The man of the moment made the moment a family affair. If this was going to be his last day on earth, then he would go out looking like a church deacon, Linda and the three kids would be there. His mother would be there from Reno. His father had been there all week. ("Bob always had to have a challenge," his dad said at a press conference, sounding a bit like Ward Cleaver. "I tried to discourage him for years for fear of injury.") His eighty-one-year-old grandmother, Emma, would be there. His half-sisters would be there from both sides of the family tree. His cousin, Father Jerry Sullivan, a Catholic priest from Carroll College in Helena, Montana, would give the benediction before liftoff.
His lawyers, accountants, bartenders, friends, and fellow reprobates from long ago had appeared already at the site. Bus trips had gone down from Butte. There had been a mass migration from the city, people driving the 364 miles in five, six, seven hours, depending on speed. The Butte High band had gone down to play the National Anthem. Everyone had assembled, former promoters, fans, everyone ...Ray Gunn, his first assistant from Moses Lake in the early days, had returned for the show, friends again, signed up now to watch the jump from a helicopter and carry a bottle of Wild Turkey to the other side for an instant celebration.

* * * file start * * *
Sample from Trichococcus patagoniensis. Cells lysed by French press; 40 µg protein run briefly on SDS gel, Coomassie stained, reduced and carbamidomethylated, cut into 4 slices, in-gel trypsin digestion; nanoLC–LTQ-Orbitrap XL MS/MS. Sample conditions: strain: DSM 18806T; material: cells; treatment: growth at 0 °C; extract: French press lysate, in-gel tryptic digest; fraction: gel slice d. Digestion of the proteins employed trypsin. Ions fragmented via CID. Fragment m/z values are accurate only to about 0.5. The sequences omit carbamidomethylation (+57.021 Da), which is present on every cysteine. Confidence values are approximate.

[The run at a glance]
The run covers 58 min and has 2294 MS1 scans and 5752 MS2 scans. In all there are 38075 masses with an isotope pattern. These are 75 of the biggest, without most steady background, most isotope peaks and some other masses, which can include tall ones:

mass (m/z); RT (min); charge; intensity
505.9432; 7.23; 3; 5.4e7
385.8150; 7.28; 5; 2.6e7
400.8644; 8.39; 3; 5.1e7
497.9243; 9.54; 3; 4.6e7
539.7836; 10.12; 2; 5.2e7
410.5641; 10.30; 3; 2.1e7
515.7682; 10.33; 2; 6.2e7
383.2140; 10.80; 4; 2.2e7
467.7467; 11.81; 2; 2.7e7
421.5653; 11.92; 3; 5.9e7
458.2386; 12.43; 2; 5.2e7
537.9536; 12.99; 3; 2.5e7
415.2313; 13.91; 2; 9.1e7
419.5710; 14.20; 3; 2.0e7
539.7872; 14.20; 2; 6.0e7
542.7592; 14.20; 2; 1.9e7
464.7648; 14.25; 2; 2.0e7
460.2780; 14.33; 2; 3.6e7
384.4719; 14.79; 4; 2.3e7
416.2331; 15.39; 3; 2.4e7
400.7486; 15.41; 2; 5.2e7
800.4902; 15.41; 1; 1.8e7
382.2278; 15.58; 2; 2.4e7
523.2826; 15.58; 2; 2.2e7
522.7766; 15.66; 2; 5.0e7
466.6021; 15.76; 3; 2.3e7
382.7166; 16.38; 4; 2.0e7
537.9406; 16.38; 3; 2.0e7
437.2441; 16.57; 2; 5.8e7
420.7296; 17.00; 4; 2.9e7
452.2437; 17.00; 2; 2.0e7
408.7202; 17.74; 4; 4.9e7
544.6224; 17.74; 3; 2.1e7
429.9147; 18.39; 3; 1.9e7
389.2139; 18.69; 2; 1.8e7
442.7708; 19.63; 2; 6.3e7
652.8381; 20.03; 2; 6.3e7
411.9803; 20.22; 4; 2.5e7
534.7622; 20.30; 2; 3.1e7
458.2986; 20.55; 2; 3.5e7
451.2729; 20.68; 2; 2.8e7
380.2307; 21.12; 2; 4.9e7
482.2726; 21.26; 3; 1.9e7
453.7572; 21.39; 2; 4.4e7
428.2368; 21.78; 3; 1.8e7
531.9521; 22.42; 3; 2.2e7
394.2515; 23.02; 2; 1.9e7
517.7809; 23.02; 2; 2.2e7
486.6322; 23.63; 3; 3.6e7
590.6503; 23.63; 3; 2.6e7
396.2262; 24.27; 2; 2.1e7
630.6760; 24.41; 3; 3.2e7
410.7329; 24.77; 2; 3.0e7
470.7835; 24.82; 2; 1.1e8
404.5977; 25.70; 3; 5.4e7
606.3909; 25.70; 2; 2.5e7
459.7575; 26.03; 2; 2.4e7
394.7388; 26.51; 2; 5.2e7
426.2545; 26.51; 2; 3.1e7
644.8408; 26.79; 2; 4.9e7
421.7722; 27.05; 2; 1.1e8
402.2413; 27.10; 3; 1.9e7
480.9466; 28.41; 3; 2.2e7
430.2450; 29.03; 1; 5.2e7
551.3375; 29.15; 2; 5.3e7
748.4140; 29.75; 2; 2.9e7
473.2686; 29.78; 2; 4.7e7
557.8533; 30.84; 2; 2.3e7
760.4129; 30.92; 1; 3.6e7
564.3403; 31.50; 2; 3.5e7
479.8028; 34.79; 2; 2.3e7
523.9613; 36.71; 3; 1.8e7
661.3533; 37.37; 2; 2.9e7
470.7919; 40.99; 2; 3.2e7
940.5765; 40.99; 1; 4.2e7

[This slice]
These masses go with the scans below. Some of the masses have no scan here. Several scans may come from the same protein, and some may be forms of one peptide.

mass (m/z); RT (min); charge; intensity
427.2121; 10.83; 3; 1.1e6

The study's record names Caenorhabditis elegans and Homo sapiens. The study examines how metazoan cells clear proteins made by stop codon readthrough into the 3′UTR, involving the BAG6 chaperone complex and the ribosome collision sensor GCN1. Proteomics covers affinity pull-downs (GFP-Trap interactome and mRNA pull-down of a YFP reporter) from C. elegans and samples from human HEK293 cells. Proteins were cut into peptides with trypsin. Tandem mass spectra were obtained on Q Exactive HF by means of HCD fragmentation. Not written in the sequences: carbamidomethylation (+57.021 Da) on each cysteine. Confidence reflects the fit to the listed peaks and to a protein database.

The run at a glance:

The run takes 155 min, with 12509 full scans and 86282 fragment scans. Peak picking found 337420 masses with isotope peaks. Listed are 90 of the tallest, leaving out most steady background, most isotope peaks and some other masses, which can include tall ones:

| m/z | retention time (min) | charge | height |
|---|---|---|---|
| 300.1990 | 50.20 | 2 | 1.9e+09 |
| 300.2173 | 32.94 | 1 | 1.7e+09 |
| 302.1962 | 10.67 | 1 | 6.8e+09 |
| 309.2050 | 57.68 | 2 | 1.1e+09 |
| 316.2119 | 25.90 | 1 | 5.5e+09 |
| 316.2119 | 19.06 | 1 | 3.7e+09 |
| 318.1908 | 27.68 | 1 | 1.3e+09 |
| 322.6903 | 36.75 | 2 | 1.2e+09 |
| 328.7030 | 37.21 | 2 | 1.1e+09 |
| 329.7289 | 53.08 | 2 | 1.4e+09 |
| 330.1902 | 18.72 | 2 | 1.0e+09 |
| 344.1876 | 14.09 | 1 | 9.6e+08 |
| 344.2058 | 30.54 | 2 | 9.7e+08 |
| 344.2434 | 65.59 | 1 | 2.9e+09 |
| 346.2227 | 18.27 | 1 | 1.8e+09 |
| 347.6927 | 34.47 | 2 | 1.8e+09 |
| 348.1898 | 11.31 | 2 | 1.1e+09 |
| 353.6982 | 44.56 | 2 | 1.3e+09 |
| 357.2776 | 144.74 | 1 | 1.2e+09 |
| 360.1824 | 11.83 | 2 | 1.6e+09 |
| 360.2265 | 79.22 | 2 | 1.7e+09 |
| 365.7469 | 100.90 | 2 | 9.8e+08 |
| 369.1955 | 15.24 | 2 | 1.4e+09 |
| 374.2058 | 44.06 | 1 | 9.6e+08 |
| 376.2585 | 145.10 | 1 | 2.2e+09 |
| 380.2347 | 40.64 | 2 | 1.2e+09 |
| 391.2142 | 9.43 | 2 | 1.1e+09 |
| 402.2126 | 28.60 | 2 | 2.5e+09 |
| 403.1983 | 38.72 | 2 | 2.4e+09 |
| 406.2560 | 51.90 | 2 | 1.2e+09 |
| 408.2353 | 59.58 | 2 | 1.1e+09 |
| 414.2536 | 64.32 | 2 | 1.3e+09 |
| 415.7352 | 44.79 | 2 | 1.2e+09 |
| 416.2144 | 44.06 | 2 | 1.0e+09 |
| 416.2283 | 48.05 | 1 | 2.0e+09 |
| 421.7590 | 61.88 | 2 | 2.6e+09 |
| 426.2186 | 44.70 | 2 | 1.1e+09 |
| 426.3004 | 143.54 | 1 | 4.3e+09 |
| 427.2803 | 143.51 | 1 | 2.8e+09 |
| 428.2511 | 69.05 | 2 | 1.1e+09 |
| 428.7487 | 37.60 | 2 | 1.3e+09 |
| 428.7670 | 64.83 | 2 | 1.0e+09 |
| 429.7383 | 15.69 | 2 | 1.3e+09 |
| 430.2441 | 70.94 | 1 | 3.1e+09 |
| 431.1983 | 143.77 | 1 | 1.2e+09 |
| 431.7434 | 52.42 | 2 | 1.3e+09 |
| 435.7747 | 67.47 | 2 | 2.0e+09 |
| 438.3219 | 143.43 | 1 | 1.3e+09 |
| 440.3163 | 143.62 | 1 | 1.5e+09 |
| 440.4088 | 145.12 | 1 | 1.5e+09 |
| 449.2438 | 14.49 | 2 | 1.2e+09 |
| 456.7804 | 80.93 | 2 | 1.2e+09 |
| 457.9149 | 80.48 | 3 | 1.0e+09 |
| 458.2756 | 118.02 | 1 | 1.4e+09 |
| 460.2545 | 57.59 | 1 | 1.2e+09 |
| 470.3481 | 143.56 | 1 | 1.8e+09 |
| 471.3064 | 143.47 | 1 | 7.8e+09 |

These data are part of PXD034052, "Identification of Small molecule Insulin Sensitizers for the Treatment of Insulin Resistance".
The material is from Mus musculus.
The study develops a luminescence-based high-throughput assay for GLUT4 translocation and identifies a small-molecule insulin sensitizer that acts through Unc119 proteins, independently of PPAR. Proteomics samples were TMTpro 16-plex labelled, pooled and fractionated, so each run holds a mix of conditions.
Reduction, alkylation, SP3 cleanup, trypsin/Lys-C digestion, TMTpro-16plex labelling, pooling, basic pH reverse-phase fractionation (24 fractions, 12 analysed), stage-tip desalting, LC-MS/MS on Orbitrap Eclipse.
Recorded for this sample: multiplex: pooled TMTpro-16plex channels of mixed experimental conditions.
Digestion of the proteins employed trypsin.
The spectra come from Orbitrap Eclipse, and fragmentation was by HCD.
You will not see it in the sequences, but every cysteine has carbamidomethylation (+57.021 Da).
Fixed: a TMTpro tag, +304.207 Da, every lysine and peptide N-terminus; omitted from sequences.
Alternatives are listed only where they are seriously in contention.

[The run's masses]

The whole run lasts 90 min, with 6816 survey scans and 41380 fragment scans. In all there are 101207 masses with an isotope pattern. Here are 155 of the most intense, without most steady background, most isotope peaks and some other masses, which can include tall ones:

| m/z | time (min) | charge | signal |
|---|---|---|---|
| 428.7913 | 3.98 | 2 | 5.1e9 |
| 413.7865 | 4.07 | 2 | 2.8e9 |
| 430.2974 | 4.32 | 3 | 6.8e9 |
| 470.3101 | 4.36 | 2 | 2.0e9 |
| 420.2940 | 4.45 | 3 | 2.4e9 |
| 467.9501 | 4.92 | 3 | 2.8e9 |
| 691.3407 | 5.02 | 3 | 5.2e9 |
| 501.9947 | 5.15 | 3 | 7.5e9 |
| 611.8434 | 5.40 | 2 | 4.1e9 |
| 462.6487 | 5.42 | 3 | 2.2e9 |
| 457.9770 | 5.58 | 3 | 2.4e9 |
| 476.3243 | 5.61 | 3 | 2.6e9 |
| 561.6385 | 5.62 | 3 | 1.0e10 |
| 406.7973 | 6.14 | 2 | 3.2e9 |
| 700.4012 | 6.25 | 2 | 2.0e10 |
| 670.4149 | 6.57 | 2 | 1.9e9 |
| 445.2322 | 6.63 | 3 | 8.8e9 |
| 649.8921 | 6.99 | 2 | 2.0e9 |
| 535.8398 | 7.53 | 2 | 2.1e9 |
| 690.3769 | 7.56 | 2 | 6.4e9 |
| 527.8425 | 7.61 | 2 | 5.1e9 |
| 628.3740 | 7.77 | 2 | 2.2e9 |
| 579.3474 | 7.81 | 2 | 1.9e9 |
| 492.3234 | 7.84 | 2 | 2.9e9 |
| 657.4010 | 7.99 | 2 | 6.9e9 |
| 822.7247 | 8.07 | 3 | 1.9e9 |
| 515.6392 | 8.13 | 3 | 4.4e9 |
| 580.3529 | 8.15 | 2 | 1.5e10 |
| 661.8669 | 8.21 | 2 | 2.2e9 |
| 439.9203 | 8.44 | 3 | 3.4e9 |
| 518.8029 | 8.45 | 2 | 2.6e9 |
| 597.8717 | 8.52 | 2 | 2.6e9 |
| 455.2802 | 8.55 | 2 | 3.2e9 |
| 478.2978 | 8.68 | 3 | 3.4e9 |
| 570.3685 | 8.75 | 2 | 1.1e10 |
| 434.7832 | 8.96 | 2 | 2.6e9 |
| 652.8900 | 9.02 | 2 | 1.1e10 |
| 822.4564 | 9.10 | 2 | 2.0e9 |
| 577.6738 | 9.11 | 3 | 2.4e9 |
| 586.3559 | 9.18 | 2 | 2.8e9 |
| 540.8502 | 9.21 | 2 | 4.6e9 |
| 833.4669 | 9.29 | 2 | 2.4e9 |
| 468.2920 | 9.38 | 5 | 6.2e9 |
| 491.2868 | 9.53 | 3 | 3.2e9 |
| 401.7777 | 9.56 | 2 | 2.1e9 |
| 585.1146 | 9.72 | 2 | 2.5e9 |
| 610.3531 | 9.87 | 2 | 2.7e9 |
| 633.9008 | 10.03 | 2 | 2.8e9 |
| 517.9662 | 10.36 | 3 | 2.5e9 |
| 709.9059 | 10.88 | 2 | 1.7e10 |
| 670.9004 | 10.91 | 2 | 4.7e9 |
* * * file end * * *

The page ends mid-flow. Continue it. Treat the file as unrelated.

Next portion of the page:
The day would be part wake, part wedding reception, an all-time Humpty Dumpty experience. The broken pieces of Robert Craig Knievel's life would be put together for this one time as they never had been put together, not once, in all of his years.